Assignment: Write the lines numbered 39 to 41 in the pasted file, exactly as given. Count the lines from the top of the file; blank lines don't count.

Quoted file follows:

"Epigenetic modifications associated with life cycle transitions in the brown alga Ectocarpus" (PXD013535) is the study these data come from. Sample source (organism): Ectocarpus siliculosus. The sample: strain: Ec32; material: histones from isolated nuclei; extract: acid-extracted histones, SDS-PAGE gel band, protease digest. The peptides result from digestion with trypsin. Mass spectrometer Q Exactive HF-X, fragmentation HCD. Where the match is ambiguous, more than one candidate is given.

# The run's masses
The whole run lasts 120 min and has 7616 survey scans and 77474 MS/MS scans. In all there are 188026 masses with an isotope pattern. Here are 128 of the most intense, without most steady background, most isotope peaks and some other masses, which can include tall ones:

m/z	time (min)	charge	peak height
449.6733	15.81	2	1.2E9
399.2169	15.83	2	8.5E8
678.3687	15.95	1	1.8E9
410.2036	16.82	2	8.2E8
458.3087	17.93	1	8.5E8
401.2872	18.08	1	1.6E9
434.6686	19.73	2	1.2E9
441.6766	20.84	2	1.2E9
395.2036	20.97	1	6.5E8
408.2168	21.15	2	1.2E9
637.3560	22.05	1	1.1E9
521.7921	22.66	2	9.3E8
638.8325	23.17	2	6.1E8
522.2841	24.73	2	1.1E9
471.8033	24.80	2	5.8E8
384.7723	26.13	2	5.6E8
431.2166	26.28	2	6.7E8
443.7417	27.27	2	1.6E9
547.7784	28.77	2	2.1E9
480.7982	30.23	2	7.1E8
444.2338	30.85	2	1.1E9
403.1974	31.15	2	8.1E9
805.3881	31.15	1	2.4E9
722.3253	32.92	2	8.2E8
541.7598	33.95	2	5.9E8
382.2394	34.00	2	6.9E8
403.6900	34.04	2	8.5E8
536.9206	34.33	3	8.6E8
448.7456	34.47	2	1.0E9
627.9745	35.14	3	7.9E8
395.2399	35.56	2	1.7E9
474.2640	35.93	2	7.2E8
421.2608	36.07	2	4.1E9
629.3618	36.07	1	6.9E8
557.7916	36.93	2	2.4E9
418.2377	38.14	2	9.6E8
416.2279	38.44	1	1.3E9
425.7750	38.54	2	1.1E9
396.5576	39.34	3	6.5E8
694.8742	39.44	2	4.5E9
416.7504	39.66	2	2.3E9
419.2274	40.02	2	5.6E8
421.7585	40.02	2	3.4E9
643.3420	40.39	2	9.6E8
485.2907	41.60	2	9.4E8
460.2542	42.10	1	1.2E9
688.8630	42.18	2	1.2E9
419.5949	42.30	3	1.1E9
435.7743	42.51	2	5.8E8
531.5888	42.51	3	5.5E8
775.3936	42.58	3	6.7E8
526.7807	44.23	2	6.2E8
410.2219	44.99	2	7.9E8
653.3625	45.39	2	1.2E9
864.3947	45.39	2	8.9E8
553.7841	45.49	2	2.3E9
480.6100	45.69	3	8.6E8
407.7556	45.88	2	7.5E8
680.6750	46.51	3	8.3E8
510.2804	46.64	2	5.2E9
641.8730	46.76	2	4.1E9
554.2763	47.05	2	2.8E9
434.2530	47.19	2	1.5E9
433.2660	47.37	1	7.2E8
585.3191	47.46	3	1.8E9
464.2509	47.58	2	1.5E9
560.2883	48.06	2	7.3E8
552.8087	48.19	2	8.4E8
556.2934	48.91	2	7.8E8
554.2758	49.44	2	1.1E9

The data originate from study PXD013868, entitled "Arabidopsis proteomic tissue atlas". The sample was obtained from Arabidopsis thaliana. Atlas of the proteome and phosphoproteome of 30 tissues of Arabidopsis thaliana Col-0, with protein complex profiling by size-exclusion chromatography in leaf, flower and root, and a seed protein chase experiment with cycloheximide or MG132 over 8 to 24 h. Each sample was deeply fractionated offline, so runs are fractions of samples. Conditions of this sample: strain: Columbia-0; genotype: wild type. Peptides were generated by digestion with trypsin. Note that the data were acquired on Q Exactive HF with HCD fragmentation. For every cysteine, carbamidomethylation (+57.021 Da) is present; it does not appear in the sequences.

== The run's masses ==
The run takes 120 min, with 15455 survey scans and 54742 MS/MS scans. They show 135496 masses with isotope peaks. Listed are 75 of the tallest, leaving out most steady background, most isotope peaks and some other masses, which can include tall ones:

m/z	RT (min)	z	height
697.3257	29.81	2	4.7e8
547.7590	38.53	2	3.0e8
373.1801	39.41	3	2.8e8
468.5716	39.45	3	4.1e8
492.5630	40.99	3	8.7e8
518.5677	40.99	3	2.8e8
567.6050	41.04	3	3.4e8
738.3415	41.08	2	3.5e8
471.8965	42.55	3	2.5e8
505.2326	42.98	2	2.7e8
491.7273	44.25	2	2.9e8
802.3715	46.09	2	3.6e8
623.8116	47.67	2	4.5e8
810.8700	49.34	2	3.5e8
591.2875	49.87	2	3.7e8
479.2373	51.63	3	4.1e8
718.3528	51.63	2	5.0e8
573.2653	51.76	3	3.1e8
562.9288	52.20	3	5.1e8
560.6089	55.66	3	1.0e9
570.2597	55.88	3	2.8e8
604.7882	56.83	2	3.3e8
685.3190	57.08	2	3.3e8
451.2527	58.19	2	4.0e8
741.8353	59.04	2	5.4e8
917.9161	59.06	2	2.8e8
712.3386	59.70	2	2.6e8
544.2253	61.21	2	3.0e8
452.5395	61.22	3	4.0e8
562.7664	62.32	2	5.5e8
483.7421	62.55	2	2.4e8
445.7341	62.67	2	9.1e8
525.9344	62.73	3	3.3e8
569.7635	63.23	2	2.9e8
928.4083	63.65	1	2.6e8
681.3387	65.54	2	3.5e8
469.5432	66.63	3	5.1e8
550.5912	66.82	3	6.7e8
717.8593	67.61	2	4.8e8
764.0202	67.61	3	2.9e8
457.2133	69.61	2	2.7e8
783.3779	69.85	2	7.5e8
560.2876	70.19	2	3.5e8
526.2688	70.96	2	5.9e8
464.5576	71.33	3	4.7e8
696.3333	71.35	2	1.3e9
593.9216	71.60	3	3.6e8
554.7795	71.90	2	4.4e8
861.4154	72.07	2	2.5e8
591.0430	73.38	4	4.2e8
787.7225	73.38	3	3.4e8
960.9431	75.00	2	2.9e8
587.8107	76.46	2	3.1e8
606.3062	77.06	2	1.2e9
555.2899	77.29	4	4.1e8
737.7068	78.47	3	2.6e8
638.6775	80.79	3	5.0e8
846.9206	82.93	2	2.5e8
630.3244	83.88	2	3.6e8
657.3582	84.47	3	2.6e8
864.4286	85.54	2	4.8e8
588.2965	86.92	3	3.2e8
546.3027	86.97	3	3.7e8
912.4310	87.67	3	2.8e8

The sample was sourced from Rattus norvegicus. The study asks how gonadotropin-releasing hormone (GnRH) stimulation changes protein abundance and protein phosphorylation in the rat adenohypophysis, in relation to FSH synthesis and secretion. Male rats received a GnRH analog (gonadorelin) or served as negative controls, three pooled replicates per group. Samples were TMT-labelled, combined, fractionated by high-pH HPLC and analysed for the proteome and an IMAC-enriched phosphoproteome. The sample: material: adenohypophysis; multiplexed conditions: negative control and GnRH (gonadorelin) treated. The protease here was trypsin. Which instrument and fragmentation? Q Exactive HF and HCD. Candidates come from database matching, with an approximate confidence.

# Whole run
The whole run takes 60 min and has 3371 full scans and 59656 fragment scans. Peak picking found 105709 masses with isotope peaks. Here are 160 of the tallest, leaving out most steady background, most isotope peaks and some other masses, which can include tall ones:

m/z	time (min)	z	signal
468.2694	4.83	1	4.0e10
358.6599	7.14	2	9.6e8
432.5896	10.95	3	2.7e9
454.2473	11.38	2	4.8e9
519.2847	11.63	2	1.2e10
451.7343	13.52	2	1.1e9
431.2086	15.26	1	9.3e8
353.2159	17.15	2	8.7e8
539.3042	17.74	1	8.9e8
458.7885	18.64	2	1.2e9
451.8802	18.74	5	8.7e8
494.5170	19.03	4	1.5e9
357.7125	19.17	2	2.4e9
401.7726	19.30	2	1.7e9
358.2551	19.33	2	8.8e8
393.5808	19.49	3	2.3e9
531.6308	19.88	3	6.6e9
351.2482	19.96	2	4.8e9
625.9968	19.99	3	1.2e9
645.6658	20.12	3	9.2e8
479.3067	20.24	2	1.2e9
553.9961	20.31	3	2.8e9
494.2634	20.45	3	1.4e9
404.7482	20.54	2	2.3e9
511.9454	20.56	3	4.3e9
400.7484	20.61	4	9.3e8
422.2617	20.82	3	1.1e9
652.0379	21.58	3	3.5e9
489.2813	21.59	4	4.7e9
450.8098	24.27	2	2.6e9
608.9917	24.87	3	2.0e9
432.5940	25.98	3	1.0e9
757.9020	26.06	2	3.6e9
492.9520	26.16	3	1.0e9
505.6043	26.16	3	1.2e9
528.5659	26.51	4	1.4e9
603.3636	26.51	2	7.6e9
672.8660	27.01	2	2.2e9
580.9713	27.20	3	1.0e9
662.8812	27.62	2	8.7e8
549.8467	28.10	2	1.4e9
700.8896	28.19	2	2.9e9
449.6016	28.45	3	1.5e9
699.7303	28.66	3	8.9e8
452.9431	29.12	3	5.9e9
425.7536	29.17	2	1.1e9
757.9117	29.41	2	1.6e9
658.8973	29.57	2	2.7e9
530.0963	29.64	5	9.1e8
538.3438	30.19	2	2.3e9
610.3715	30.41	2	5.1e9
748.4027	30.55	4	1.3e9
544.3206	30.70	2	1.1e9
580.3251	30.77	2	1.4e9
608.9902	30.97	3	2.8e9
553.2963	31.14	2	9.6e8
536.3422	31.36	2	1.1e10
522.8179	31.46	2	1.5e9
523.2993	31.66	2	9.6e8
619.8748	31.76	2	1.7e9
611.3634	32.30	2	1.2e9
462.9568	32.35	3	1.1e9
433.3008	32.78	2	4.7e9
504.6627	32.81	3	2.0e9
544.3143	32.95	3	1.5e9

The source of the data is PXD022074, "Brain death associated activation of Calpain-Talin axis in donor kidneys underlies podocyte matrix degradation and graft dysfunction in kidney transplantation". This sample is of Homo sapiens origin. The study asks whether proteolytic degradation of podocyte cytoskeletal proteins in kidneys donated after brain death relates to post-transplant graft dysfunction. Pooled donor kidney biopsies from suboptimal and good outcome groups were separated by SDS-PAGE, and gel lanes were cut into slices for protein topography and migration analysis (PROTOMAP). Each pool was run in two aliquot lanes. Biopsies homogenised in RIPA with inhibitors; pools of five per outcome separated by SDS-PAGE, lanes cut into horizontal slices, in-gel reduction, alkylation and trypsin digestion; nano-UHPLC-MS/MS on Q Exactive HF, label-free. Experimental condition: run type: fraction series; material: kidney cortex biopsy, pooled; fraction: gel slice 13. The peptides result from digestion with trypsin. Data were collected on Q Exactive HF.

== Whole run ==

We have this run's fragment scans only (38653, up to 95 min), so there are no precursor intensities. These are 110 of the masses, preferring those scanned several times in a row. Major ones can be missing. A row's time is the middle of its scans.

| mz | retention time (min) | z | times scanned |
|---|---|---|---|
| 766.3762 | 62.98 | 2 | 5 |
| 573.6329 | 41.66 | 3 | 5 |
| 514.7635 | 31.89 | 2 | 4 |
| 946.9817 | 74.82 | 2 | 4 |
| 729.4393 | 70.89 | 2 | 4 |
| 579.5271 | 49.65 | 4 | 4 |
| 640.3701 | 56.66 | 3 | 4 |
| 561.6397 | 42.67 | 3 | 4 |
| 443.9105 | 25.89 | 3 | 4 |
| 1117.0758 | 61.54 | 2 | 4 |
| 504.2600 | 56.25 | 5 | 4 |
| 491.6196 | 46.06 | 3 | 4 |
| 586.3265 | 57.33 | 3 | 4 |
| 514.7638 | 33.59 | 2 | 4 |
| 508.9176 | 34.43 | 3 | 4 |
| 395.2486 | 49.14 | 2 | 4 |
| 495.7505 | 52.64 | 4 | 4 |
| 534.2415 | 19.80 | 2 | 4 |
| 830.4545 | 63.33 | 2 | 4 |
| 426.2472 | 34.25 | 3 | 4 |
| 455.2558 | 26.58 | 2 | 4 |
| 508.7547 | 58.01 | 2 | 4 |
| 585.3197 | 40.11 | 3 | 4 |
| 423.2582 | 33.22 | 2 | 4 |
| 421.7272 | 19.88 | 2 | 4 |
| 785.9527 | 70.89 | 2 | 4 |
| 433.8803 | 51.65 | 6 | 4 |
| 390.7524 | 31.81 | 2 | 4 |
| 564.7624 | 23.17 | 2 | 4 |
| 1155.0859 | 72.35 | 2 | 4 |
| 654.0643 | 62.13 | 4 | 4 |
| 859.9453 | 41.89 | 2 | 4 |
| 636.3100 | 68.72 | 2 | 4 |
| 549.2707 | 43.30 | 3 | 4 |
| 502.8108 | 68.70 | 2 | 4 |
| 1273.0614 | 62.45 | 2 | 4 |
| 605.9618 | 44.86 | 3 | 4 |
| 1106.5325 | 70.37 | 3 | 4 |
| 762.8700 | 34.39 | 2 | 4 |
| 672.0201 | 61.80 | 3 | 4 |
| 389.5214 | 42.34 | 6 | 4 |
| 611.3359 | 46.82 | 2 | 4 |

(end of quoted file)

557.7916	36.93	2	2.4E9
418.2377	38.14	2	9.6E8
416.2279	38.44	1	1.3E9